Attorney Mark Borns is a member of the Collaborative Family Law Council of Wisconsin. Collaborative divorce allows parties to obtain a divorce and maintain their dignity in the process. It reduces costs and reduces stress. In the right case, a collaborative divorce can make the divorce process much easier on children.
When a marriage is ending, does it necessarily mean that the divorce must be a lengthy courtroom process? More and more divorcing couples, attorneys, mental health specialists and financial advisors believe there is another, better way.
Collaborative practice is a unique, reasonable approach to handling a divorce or other family law matter and is founded on three core principles.
- A written pledge not to take the dispute to a contested hearing in court and disqualification of the collaborative team (including the attorneys) if either party ultimately chooses to break the pledge.
- Open communication between the parties with an honest and good faith exchange of information.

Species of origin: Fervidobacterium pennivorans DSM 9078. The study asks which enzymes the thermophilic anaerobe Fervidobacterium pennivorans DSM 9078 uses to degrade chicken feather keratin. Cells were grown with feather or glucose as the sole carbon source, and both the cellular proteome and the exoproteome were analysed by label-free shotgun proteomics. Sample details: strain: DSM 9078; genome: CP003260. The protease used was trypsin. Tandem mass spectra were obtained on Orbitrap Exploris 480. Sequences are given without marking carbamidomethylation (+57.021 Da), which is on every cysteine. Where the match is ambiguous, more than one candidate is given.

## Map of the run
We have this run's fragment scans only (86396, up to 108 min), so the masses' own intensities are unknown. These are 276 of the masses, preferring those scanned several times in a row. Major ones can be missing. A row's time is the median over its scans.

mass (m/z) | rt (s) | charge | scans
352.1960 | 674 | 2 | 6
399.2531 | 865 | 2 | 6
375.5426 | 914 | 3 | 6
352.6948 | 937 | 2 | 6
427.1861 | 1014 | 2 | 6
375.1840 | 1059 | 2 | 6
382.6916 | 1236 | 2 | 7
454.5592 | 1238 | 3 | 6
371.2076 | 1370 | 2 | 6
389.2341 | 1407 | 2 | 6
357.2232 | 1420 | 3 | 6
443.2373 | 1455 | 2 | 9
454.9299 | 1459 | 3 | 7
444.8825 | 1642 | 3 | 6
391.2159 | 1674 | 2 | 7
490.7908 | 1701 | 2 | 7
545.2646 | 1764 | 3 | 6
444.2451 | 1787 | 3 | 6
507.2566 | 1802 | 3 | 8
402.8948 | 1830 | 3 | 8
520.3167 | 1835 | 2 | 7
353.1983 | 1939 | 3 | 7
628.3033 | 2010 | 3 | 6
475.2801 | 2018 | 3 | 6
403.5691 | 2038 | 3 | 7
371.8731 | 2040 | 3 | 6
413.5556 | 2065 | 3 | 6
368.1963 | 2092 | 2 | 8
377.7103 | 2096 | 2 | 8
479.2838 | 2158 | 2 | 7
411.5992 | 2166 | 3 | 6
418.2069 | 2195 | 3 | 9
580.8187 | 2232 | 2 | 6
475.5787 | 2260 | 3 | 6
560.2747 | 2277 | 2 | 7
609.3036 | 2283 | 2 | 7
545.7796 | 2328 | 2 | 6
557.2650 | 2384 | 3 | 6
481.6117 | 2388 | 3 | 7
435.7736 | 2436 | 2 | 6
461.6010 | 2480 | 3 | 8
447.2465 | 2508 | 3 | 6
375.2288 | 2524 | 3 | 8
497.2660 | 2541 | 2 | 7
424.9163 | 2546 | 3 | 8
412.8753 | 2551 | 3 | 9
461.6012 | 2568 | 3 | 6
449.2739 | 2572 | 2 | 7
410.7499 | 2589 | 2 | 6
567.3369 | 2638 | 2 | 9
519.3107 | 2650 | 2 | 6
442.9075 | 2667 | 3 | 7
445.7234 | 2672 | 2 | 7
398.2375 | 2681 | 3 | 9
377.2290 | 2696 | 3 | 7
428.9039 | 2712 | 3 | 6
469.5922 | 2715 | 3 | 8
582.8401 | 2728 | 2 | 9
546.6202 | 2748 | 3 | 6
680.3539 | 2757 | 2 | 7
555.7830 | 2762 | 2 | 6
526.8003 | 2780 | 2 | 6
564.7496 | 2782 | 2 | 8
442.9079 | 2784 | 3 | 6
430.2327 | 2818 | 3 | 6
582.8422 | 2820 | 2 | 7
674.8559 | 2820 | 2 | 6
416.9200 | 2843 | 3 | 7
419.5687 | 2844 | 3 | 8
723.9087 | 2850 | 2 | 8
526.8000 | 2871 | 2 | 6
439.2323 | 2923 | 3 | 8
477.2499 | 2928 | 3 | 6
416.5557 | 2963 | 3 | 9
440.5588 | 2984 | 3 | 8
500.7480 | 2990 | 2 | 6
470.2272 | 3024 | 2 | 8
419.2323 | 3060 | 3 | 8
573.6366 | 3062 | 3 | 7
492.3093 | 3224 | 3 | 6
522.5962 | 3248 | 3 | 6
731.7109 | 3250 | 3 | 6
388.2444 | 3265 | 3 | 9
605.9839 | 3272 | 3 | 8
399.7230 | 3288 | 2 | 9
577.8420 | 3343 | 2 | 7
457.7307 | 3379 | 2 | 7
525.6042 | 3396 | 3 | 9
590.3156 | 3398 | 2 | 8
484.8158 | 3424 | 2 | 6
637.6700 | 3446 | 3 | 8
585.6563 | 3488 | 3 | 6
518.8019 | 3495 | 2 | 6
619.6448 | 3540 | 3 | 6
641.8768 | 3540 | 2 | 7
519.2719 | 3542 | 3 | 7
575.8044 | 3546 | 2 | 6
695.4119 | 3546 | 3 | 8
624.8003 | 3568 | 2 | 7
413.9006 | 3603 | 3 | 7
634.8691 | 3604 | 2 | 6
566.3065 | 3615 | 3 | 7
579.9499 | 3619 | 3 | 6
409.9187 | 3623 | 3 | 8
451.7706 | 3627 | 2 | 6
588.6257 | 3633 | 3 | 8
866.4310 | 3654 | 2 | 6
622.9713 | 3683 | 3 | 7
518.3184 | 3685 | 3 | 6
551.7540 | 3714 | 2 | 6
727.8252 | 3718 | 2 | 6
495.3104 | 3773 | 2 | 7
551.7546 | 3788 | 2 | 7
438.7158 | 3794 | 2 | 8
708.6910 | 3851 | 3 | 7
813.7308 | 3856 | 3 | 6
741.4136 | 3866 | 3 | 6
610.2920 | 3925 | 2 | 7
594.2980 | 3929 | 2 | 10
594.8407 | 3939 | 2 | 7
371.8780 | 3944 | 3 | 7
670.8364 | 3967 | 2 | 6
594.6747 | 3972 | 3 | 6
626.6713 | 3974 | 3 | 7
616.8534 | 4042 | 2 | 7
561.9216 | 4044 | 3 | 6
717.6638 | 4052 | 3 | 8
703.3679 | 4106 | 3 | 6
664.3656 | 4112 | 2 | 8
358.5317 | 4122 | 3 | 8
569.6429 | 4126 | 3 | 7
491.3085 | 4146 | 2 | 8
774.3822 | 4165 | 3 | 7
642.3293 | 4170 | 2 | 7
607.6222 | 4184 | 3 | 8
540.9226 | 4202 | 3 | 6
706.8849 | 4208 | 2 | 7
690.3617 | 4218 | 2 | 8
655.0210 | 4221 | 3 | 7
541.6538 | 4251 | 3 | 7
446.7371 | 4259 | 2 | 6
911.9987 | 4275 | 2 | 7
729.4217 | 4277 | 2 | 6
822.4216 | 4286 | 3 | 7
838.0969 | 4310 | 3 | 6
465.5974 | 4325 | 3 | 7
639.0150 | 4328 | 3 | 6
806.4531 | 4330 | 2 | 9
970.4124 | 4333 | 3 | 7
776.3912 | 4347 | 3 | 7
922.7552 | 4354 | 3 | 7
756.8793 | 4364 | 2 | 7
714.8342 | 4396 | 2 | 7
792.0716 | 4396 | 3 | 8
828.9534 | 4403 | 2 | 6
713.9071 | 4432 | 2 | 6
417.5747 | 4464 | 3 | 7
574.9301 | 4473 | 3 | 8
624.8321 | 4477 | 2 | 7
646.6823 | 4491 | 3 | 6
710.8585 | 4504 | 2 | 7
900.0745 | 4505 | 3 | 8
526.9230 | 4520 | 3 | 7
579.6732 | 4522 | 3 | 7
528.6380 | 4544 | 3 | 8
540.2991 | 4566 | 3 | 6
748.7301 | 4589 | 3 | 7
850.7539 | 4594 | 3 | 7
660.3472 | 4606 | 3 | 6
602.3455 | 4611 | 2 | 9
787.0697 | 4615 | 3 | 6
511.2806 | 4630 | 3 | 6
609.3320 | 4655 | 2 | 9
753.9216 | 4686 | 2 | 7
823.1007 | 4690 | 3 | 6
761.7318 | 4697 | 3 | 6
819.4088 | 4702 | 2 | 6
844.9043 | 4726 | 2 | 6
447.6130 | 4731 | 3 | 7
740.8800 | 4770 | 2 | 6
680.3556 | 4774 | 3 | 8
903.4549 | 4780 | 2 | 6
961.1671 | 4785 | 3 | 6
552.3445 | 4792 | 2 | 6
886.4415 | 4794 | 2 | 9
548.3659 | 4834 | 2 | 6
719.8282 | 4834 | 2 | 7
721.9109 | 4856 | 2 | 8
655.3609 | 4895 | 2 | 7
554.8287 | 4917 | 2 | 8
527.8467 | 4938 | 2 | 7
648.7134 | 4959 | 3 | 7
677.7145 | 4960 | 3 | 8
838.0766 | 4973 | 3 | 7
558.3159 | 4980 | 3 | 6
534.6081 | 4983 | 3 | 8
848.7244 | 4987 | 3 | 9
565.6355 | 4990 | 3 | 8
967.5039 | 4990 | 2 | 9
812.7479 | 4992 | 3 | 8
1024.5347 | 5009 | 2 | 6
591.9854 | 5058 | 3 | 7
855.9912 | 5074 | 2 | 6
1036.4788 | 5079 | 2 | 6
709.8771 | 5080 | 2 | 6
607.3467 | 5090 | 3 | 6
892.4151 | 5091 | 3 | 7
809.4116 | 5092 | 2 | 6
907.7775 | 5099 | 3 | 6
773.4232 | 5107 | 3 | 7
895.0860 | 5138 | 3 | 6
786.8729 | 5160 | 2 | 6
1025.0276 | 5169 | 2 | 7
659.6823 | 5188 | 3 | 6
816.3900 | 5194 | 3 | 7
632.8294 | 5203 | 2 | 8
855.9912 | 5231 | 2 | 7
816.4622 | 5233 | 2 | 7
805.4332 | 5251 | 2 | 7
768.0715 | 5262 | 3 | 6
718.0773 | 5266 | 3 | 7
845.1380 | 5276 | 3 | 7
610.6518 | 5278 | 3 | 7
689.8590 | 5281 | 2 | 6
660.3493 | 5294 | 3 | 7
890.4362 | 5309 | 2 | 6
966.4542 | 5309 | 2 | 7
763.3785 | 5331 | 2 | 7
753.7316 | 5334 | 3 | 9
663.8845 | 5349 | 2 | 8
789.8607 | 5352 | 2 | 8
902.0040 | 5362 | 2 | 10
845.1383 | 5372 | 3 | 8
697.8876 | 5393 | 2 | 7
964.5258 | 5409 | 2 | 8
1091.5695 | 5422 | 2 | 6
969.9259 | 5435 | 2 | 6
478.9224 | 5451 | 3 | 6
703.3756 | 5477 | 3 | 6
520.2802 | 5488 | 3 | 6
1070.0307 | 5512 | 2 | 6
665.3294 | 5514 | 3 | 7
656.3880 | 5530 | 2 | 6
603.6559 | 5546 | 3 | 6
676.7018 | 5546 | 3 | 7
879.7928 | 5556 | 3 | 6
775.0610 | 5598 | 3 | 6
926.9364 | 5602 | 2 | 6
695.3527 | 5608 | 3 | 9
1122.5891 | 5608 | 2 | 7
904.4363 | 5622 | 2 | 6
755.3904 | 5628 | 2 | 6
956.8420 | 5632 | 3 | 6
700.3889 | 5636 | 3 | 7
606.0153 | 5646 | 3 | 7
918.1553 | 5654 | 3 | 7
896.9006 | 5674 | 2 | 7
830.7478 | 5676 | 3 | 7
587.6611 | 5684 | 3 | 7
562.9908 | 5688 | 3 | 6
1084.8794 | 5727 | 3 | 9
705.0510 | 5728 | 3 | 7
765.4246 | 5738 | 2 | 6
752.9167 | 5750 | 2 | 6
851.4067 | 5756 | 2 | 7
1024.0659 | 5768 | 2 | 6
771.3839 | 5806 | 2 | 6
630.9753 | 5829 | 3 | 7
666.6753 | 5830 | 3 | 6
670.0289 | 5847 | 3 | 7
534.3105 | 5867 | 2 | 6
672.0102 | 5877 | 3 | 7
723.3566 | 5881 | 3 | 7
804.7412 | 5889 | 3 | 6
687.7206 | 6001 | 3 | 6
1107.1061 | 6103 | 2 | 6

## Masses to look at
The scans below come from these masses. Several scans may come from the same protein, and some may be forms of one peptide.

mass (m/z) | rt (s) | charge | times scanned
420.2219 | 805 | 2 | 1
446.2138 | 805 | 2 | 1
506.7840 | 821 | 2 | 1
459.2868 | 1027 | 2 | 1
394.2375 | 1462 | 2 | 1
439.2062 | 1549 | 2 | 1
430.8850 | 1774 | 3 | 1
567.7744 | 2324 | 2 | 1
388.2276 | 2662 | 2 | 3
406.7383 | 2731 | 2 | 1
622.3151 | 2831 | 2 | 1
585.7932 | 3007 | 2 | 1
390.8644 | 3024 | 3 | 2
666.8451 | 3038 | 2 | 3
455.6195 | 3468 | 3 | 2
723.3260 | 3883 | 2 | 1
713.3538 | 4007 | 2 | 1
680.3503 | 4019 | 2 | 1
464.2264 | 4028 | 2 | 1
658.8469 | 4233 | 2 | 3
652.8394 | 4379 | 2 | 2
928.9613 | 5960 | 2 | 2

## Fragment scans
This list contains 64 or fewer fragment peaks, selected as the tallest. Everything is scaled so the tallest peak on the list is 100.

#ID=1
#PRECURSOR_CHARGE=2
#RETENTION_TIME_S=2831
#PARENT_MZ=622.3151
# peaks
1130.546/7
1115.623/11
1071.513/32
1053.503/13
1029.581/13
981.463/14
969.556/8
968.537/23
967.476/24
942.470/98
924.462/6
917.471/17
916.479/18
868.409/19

- Negotiations that lead to a mutually acceptable settlement, taking into account the highest priorities of all family members.
When you engage in the collaborative process, you may use specially trained attorneys, mental health practitioners and financial specialists to maximize the positive outcomes for every member of your family.
It's a productive process for divorcing couples and those wanting legal separations, annulments, pre- or post-nuptial agreements, the dissolution of non-marital and same-sex relationships, and for paternity cases. The issues addressed in collaborative cases are the same as in traditional litigation: child custody, placement and support, property valuation and division, maintenance, taxes and insurance.